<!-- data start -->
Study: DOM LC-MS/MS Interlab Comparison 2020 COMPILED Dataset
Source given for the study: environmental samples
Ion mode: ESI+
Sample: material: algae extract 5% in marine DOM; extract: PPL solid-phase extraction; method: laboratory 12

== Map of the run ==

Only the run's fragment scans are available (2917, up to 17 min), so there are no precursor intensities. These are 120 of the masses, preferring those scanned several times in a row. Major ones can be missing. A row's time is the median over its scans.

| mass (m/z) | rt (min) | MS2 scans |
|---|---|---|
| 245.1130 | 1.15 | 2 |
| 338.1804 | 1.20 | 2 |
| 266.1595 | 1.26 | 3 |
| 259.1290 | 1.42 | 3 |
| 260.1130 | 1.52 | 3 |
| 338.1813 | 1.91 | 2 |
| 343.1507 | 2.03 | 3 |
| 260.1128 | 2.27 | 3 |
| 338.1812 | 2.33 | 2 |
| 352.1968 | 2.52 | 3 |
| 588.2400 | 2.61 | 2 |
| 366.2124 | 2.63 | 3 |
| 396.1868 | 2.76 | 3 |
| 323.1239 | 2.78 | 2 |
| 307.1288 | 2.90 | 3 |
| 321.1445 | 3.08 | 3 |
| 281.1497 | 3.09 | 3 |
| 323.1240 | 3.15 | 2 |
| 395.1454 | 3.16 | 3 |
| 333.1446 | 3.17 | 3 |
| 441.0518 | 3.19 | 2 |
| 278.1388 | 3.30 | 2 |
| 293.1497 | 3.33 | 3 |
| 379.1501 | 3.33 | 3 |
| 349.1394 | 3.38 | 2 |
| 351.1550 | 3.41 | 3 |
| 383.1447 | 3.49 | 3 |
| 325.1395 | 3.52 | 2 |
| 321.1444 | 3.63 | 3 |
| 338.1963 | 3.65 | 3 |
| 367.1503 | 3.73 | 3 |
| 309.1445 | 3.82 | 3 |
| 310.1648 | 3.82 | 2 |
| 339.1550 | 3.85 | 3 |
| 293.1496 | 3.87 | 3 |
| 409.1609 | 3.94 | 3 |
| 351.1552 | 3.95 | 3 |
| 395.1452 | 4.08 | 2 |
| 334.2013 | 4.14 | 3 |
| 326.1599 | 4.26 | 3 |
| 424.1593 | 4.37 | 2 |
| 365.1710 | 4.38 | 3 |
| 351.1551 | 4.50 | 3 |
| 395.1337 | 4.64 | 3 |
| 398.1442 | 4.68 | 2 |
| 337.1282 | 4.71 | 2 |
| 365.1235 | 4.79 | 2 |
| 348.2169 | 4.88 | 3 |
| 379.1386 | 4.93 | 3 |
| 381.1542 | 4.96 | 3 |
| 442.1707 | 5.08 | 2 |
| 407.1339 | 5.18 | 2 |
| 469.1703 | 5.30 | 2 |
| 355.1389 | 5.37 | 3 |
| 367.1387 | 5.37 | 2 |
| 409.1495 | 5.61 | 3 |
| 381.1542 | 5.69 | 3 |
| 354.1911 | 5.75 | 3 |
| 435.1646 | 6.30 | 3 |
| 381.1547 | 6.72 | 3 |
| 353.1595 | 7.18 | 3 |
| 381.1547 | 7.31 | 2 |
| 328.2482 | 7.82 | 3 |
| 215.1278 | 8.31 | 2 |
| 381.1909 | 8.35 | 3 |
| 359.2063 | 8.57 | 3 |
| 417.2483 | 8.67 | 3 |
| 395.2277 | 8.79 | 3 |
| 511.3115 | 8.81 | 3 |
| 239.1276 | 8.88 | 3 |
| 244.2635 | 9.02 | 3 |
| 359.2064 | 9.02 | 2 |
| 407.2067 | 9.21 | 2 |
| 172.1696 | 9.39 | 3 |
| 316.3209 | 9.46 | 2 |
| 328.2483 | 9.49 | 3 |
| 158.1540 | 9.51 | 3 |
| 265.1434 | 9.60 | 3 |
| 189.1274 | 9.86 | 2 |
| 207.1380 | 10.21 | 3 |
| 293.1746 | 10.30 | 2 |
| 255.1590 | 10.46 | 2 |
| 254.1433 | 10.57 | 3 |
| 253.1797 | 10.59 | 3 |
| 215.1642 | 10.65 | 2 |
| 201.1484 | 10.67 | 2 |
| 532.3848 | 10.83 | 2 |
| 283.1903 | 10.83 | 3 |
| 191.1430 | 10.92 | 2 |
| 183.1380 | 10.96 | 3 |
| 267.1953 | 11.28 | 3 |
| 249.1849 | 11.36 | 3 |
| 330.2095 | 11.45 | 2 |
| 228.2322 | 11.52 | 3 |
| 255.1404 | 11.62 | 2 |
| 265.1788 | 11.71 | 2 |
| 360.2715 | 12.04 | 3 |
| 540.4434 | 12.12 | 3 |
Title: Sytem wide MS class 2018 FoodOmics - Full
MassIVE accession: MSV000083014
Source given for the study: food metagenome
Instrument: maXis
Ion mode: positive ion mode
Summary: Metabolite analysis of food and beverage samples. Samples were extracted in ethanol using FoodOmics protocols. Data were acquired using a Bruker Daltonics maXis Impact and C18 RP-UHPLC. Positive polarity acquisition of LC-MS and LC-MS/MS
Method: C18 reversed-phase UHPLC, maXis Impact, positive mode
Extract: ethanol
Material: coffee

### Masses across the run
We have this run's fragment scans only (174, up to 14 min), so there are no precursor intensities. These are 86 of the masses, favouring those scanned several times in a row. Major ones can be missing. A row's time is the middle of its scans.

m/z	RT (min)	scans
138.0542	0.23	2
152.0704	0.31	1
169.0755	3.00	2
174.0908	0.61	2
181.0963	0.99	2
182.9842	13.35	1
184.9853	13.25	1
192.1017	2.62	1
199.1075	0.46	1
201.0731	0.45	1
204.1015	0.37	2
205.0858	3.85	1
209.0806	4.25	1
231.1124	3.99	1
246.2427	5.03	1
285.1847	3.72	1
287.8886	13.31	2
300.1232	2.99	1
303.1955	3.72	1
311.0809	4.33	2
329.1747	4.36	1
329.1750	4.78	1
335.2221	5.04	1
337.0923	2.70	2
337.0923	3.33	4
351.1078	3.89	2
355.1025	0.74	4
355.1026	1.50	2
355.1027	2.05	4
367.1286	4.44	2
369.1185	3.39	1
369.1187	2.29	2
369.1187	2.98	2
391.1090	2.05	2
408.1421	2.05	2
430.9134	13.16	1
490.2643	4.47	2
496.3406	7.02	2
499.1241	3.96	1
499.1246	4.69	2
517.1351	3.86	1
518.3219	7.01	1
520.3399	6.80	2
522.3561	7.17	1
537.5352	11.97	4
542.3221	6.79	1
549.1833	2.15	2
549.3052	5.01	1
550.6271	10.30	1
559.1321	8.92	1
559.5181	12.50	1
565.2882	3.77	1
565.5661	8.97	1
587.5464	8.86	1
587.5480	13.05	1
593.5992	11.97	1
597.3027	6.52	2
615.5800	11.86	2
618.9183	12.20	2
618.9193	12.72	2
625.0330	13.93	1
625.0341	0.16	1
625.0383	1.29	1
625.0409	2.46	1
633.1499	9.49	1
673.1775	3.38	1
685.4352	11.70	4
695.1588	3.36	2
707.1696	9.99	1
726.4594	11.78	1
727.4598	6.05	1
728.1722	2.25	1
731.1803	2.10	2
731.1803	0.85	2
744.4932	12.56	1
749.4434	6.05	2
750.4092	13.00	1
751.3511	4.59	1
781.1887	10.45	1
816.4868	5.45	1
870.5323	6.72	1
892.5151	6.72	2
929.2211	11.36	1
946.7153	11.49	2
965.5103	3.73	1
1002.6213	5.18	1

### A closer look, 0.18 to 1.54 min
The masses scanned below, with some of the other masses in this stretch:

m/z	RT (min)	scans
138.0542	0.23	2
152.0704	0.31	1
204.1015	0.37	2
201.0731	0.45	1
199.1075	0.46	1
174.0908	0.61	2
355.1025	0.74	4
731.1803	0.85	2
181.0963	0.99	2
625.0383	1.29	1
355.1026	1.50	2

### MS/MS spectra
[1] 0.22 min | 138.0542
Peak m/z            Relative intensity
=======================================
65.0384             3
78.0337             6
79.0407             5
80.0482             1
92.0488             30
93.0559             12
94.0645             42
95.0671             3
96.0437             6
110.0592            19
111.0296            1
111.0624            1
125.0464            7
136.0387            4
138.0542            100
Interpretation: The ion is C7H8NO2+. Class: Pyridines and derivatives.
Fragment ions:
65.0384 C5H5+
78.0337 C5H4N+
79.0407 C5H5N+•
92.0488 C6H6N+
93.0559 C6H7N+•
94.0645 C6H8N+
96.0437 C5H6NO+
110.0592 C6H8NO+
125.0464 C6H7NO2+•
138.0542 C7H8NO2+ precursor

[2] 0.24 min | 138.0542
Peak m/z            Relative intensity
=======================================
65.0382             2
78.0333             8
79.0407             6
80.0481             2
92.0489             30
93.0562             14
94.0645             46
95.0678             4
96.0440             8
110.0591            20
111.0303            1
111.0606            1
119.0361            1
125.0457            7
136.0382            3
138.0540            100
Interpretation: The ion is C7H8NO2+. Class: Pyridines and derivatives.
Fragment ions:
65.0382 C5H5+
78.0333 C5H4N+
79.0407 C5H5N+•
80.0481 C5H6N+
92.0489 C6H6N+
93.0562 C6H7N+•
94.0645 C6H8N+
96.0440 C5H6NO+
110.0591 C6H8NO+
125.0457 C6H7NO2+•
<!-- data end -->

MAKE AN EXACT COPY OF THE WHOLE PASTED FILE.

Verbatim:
Study: DOM LC-MS/MS Interlab Comparison 2020 COMPILED Dataset
Source given for the study: environmental samples
Ion mode: ESI+
Sample: material: algae extract 5% in marine DOM; extract: PPL solid-phase extraction; method: laboratory 12

== Map of the run ==

Only the run's fragment scans are available (2917, up to 17 min), so there are no precursor intensities. These are 120 of the masses, preferring those scanned several times in a row. Major ones can be missing. A row's time is the median over its scans.

| mass (m/z) | rt (min) | MS2 scans |
|---|---|---|
| 245.1130 | 1.15 | 2 |
| 338.1804 | 1.20 | 2 |
| 266.1595 | 1.26 | 3 |
| 259.1290 | 1.42 | 3 |
| 260.1130 | 1.52 | 3 |
| 338.1813 | 1.91 | 2 |
| 343.1507 | 2.03 | 3 |
| 260.1128 | 2.27 | 3 |
| 338.1812 | 2.33 | 2 |
| 352.1968 | 2.52 | 3 |
| 588.2400 | 2.61 | 2 |
| 366.2124 | 2.63 | 3 |
| 396.1868 | 2.76 | 3 |
| 323.1239 | 2.78 | 2 |
| 307.1288 | 2.90 | 3 |
| 321.1445 | 3.08 | 3 |
| 281.1497 | 3.09 | 3 |
| 323.1240 | 3.15 | 2 |
| 395.1454 | 3.16 | 3 |
| 333.1446 | 3.17 | 3 |
| 441.0518 | 3.19 | 2 |
| 278.1388 | 3.30 | 2 |
| 293.1497 | 3.33 | 3 |
| 379.1501 | 3.33 | 3 |
| 349.1394 | 3.38 | 2 |
| 351.1550 | 3.41 | 3 |
| 383.1447 | 3.49 | 3 |
| 325.1395 | 3.52 | 2 |
| 321.1444 | 3.63 | 3 |
| 338.1963 | 3.65 | 3 |
| 367.1503 | 3.73 | 3 |
| 309.1445 | 3.82 | 3 |
| 310.1648 | 3.82 | 2 |
| 339.1550 | 3.85 | 3 |
| 293.1496 | 3.87 | 3 |
| 409.1609 | 3.94 | 3 |
| 351.1552 | 3.95 | 3 |
| 395.1452 | 4.08 | 2 |
| 334.2013 | 4.14 | 3 |
| 326.1599 | 4.26 | 3 |
| 424.1593 | 4.37 | 2 |
| 365.1710 | 4.38 | 3 |
| 351.1551 | 4.50 | 3 |
| 395.1337 | 4.64 | 3 |
| 398.1442 | 4.68 | 2 |
| 337.1282 | 4.71 | 2 |
| 365.1235 | 4.79 | 2 |
| 348.2169 | 4.88 | 3 |
| 379.1386 | 4.93 | 3 |
| 381.1542 | 4.96 | 3 |
| 442.1707 | 5.08 | 2 |
| 407.1339 | 5.18 | 2 |
| 469.1703 | 5.30 | 2 |
| 355.1389 | 5.37 | 3 |
| 367.1387 | 5.37 | 2 |
| 409.1495 | 5.61 | 3 |
| 381.1542 | 5.69 | 3 |
| 354.1911 | 5.75 | 3 |
| 435.1646 | 6.30 | 3 |
| 381.1547 | 6.72 | 3 |
| 353.1595 | 7.18 | 3 |
| 381.1547 | 7.31 | 2 |
| 328.2482 | 7.82 | 3 |
| 215.1278 | 8.31 | 2 |
| 381.1909 | 8.35 | 3 |
| 359.2063 | 8.57 | 3 |
| 417.2483 | 8.67 | 3 |
| 395.2277 | 8.79 | 3 |
| 511.3115 | 8.81 | 3 |
| 239.1276 | 8.88 | 3 |
| 244.2635 | 9.02 | 3 |
| 359.2064 | 9.02 | 2 |
| 407.2067 | 9.21 | 2 |
| 172.1696 | 9.39 | 3 |
| 316.3209 | 9.46 | 2 |
| 328.2483 | 9.49 | 3 |
| 158.1540 | 9.51 | 3 |
| 265.1434 | 9.60 | 3 |
| 189.1274 | 9.86 | 2 |
| 207.1380 | 10.21 | 3 |
| 293.1746 | 10.30 | 2 |
| 255.1590 | 10.46 | 2 |
| 254.1433 | 10.57 | 3 |
| 253.1797 | 10.59 | 3 |
| 215.1642 | 10.65 | 2 |
| 201.1484 | 10.67 | 2 |
| 532.3848 | 10.83 | 2 |
| 283.1903 | 10.83 | 3 |
| 191.1430 | 10.92 | 2 |
| 183.1380 | 10.96 | 3 |
| 267.1953 | 11.28 | 3 |
| 249.1849 | 11.36 | 3 |
| 330.2095 | 11.45 | 2 |
| 228.2322 | 11.52 | 3 |
| 255.1404 | 11.62 | 2 |
| 265.1788 | 11.71 | 2 |
| 360.2715 | 12.04 | 3 |
| 540.4434 | 12.12 | 3 |
Title: Sytem wide MS class 2018 FoodOmics - Full
MassIVE accession: MSV000083014
Source given for the study: food metagenome
Instrument: maXis
Ion mode: positive ion mode
Summary: Metabolite analysis of food and beverage samples. Samples were extracted in ethanol using FoodOmics protocols. Data were acquired using a Bruker Daltonics maXis Impact and C18 RP-UHPLC. Positive polarity acquisition of LC-MS and LC-MS/MS
Method: C18 reversed-phase UHPLC, maXis Impact, positive mode
Extract: ethanol
Material: coffee

### Masses across the run
We have this run's fragment scans only (174, up to 14 min), so there are no precursor intensities. These are 86 of the masses, favouring those scanned several times in a row. Major ones can be missing. A row's time is the middle of its scans.

m/z	RT (min)	scans
138.0542	0.23	2
152.0704	0.31	1
169.0755	3.00	2
174.0908	0.61	2
181.0963	0.99	2
182.9842	13.35	1
184.9853	13.25	1
192.1017	2.62	1
199.1075	0.46	1
201.0731	0.45	1
204.1015	0.37	2
205.0858	3.85	1
209.0806	4.25	1
231.1124	3.99	1
246.2427	5.03	1
285.1847	3.72	1
287.8886	13.31	2
300.1232	2.99	1
303.1955	3.72	1
311.0809	4.33	2
329.1747	4.36	1
329.1750	4.78	1
335.2221	5.04	1
337.0923	2.70	2
337.0923	3.33	4
351.1078	3.89	2
355.1025	0.74	4
355.1026	1.50	2
355.1027	2.05	4
367.1286	4.44	2
369.1185	3.39	1
369.1187	2.29	2
369.1187	2.98	2
391.1090	2.05	2
408.1421	2.05	2
430.9134	13.16	1
490.2643	4.47	2
496.3406	7.02	2
499.1241	3.96	1
499.1246	4.69	2
517.1351	3.86	1
518.3219	7.01	1
520.3399	6.80	2
522.3561	7.17	1
537.5352	11.97	4
542.3221	6.79	1
549.1833	2.15	2
549.3052	5.01	1
550.6271	10.30	1
559.1321	8.92	1
559.5181	12.50	1
565.2882	3.77	1
565.5661	8.97	1
587.5464	8.86	1
587.5480	13.05	1
593.5992	11.97	1
597.3027	6.52	2
615.5800	11.86	2
618.9183	12.20	2
618.9193	12.72	2
625.0330	13.93	1
625.0341	0.16	1
625.0383	1.29	1
625.0409	2.46	1
633.1499	9.49	1
673.1775	3.38	1
685.4352	11.70	4
695.1588	3.36	2
707.1696	9.99	1
726.4594	11.78	1
727.4598	6.05	1
728.1722	2.25	1
731.1803	2.10	2
731.1803	0.85	2
744.4932	12.56	1
749.4434	6.05	2
750.4092	13.00	1
751.3511	4.59	1
781.1887	10.45	1
816.4868	5.45	1
870.5323	6.72	1
892.5151	6.72	2
929.2211	11.36	1
946.7153	11.49	2
965.5103	3.73	1
1002.6213	5.18	1

### A closer look, 0.18 to 1.54 min
The masses scanned below, with some of the other masses in this stretch:

m/z	RT (min)	scans
138.0542	0.23	2
152.0704	0.31	1
204.1015	0.37	2
201.0731	0.45	1
199.1075	0.46	1
174.0908	0.61	2
355.1025	0.74	4
731.1803	0.85	2
181.0963	0.99	2
625.0383	1.29	1
355.1026	1.50	2

### MS/MS spectra
[1] 0.22 min | 138.0542
Peak m/z            Relative intensity
=======================================
65.0384             3
78.0337             6
79.0407             5
80.0482             1
92.0488             30
93.0559             12
94.0645             42
95.0671             3
96.0437             6
110.0592            19
111.0296            1
111.0624            1
125.0464            7
136.0387            4
138.0542            100
Interpretation: The ion is C7H8NO2+. Class: Pyridines and derivatives.
Fragment ions:
65.0384 C5H5+
78.0337 C5H4N+
79.0407 C5H5N+•
92.0488 C6H6N+
93.0559 C6H7N+•
94.0645 C6H8N+
96.0437 C5H6NO+
110.0592 C6H8NO+
125.0464 C6H7NO2+•
138.0542 C7H8NO2+ precursor

[2] 0.24 min | 138.0542
Peak m/z            Relative intensity
=======================================
65.0382             2
78.0333             8
79.0407             6
80.0481             2
92.0489             30
93.0562             14
94.0645             46
95.0678             4
96.0440             8
110.0591            20
111.0303            1
111.0606            1
119.0361            1
125.0457            7
136.0382            3
138.0540            100
Interpretation: The ion is C7H8NO2+. Class: Pyridines and derivatives.
Fragment ions:
65.0382 C5H5+
78.0333 C5H4N+
79.0407 C5H5N+•
80.0481 C5H6N+
92.0489 C6H6N+
93.0562 C6H7N+•
94.0645 C6H8N+
96.0440 C5H6NO+
110.0591 C6H8NO+
125.0457 C6H7NO2+•